Harry’s father and overseer of the village, George Payne, took charge of the scene immediately and posted guards at the entrances of the house to keep the throngs of people from the dance from trampling through the scene. He notified the RCMP and sent his son to fetch the coroner from Lucky Lake. Upon Coroner Leckle’s arrival, a jury was empanelled to view Myrtle’s body and an inquest was set for the following Monday afternoon.
Myrtle had been shot three times by Elliot with one of the bullets going right through her heart. She was dead almost instantly. Elliot, after murdering her, had placed the muzzle against the right side of his head and pulled the trigger. The bullet had passed right through and lodged in the wall. He was shockingly not dead, but didn’t survive very long. He was taken to hospital and died late Saturday afternoon, with his sister by his side, never regaining consciousness.
The Bank Manager, Mr. Bell, identified the revolver as one belonging to the bank. It was kept in the middle drawer of his desk and he was positive it had been securely locked. The only key he knew of was the one he carried on his person. In fact, Mr. Bell had ordered that the revolvers be kept under lock and key because Mervin’s attitude toward life made him uneasy, especially since Mervin’s older brother, Hervey had shot himself the previous July.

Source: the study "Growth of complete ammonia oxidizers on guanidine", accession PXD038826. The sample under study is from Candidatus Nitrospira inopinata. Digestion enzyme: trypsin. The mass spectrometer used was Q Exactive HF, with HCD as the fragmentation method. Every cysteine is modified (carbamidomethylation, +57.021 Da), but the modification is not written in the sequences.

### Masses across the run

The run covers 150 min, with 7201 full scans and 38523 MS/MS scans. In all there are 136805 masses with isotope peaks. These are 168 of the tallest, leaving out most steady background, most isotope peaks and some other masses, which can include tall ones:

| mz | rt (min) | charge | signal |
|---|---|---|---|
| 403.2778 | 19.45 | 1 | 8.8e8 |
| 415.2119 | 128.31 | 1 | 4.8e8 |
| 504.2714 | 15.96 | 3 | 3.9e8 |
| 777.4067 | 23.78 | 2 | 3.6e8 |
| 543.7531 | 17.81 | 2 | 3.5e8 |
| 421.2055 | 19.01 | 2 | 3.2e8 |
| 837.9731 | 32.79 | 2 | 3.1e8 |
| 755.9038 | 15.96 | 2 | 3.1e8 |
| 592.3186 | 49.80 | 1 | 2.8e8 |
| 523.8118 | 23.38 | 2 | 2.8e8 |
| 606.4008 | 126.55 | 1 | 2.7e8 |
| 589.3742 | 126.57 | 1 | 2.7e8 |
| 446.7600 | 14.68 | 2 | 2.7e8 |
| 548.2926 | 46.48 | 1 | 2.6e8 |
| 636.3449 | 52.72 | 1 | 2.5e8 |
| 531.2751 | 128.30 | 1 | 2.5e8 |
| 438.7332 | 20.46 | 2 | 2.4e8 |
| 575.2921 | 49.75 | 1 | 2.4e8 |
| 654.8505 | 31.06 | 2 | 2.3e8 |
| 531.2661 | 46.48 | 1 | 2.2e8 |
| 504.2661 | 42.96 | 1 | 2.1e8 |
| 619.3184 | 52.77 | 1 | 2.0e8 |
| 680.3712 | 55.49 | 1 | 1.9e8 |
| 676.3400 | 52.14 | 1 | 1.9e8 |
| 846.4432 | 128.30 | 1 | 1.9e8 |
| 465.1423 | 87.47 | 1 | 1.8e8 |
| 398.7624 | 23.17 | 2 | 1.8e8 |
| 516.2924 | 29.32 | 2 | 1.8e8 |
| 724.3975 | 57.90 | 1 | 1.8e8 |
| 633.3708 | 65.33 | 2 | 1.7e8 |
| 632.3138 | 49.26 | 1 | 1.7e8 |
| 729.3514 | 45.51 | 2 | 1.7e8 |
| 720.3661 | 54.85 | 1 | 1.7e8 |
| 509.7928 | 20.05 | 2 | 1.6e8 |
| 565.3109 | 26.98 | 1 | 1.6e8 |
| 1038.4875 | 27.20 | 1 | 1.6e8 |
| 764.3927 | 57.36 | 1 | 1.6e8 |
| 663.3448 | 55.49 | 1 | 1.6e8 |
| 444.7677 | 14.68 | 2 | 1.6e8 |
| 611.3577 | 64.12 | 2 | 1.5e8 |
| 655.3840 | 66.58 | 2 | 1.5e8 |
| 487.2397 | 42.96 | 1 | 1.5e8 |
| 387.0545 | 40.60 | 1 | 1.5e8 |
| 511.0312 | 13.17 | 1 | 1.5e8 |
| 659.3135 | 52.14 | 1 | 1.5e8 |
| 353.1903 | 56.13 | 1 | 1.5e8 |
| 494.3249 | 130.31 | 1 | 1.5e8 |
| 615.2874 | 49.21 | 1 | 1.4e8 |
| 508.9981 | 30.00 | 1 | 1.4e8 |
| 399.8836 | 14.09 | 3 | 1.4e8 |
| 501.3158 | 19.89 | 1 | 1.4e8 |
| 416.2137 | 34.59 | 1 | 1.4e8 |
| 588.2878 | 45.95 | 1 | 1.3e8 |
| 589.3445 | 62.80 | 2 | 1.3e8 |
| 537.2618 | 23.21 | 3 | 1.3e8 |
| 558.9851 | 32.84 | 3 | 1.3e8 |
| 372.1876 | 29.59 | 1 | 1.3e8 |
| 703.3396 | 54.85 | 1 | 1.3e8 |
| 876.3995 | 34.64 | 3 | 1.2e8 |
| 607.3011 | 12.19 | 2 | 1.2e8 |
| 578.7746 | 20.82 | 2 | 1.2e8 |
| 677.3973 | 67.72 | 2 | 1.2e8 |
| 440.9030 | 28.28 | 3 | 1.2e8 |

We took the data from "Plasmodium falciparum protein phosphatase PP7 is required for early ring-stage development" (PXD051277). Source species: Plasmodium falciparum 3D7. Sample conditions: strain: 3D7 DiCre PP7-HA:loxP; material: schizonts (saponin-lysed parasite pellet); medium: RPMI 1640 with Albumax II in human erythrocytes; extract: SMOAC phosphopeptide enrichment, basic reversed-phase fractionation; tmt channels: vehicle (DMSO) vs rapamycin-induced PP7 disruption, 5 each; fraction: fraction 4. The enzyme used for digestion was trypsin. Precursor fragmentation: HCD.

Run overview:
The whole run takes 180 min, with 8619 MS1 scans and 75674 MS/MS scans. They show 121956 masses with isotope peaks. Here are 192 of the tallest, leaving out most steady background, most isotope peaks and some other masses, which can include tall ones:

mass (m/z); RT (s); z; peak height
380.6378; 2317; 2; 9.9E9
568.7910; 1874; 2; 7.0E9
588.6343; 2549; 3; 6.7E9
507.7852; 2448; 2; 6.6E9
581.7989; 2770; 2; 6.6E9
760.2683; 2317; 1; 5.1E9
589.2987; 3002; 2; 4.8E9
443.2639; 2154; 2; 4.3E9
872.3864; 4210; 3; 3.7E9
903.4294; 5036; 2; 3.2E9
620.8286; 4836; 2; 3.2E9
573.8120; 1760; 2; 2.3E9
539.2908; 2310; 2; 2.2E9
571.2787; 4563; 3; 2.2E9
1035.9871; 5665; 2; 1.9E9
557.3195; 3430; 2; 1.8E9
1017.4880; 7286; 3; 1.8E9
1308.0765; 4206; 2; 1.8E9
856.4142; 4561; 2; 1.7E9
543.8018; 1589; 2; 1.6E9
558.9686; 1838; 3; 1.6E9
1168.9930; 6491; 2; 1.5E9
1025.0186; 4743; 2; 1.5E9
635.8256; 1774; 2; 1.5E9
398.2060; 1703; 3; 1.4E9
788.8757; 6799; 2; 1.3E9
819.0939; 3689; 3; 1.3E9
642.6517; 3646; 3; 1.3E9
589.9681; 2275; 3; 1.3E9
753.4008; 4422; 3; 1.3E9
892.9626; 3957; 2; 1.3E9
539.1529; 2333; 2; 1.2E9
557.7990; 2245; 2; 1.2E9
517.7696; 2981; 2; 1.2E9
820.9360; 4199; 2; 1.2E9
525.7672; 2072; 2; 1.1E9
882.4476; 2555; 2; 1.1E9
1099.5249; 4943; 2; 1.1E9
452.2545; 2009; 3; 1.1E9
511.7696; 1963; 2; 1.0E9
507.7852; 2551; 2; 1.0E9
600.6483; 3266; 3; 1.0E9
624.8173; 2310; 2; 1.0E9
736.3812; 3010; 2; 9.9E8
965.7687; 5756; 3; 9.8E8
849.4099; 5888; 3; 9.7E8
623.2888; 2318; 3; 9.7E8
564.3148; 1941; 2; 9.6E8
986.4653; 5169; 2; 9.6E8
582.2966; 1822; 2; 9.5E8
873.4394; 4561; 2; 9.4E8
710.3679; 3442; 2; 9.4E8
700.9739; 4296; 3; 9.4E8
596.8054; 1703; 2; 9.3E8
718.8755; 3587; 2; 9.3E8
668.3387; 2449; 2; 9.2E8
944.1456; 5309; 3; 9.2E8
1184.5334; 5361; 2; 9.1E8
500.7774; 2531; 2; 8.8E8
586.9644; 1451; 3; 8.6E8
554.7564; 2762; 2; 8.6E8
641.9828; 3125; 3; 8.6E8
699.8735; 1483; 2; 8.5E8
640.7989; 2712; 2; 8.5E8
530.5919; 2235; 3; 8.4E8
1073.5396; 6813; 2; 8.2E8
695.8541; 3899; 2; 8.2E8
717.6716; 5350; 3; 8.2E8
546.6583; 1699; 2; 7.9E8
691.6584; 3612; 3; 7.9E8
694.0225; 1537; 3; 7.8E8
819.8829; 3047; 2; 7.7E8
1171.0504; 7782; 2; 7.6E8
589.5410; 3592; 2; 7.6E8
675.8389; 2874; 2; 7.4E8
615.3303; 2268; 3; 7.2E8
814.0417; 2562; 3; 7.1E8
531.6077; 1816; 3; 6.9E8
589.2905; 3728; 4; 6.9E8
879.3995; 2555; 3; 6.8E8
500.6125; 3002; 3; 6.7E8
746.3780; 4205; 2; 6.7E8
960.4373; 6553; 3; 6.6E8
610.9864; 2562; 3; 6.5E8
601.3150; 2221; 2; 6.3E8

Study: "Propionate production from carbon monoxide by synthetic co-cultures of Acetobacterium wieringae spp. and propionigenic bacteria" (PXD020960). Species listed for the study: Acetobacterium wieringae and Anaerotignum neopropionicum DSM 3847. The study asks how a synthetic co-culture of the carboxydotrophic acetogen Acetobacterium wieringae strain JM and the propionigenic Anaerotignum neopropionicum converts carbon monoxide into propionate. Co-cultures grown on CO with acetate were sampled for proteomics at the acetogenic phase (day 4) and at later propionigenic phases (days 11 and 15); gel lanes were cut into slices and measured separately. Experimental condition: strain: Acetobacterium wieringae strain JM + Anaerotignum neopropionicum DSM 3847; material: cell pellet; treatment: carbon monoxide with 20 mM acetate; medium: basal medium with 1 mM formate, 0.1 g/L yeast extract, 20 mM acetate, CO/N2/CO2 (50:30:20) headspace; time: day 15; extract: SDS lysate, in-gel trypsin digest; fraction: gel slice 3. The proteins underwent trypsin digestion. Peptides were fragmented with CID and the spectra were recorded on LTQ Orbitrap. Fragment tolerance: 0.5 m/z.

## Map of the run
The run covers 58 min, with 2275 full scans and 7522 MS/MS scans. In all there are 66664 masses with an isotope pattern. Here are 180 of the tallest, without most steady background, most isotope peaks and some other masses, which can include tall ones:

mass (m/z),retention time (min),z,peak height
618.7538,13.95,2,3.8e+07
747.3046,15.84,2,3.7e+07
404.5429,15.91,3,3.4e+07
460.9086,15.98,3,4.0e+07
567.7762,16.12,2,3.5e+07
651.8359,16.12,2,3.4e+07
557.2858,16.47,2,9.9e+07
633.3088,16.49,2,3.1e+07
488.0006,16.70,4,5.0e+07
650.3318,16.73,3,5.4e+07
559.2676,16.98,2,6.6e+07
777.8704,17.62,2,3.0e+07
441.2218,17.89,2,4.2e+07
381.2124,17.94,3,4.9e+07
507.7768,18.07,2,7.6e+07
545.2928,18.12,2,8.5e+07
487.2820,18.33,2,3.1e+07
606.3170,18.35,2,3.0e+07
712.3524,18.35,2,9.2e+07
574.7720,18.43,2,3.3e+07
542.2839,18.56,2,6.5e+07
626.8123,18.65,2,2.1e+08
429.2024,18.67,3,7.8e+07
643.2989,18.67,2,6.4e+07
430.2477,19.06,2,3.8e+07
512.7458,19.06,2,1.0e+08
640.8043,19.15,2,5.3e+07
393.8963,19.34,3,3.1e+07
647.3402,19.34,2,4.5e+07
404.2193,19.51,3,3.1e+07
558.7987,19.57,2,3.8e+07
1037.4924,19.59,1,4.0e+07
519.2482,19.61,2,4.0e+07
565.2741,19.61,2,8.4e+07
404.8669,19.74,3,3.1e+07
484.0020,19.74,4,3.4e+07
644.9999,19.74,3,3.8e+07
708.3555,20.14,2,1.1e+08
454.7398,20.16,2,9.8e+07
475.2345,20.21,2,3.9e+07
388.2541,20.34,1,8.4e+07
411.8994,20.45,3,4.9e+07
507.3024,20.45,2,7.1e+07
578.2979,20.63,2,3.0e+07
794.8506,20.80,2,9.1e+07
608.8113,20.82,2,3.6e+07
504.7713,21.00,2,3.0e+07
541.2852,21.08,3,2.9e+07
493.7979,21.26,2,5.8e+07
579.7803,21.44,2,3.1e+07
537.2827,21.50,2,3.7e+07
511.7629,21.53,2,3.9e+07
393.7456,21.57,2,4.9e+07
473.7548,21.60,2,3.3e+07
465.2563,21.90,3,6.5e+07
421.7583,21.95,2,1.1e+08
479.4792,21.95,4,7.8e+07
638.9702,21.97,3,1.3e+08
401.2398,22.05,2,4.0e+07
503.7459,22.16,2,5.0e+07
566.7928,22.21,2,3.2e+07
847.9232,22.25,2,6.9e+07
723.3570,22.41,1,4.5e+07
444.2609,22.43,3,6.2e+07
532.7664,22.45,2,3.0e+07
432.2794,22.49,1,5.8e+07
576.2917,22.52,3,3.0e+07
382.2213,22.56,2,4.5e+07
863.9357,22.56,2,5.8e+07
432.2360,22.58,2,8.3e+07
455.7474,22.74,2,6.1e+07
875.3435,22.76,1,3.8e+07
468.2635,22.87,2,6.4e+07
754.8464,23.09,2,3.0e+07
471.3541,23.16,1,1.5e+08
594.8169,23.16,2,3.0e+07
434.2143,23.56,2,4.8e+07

Too bad that caution didn’t keep Mr. Bell from saying yes when Mervin came to him the Sunday before the murder and asked for permission to practice shooting with the revolver. He’d been given the gun and some ammunition to use, but Mr. Bell argued that the gun had been safely returned.
Eager to find out what had caused Mervin Elliot to viciously murder Myrtle Beckler, they went through his trunk. There was a bible, a mass of clippings about the John Schumacher arrest for the murder of Scotty McLachlan, which had recently scandalized the district (you can read about it here), a news story about a suicide at The Pas, and a poem. Mervin, as they would find out, wrote a lot of poetry. All of it lovesick and delusional, painting himself as an unending victim of unrequited love. This particular poem ended with the line: “my heart is getting used to this, I wonder who will break it next?”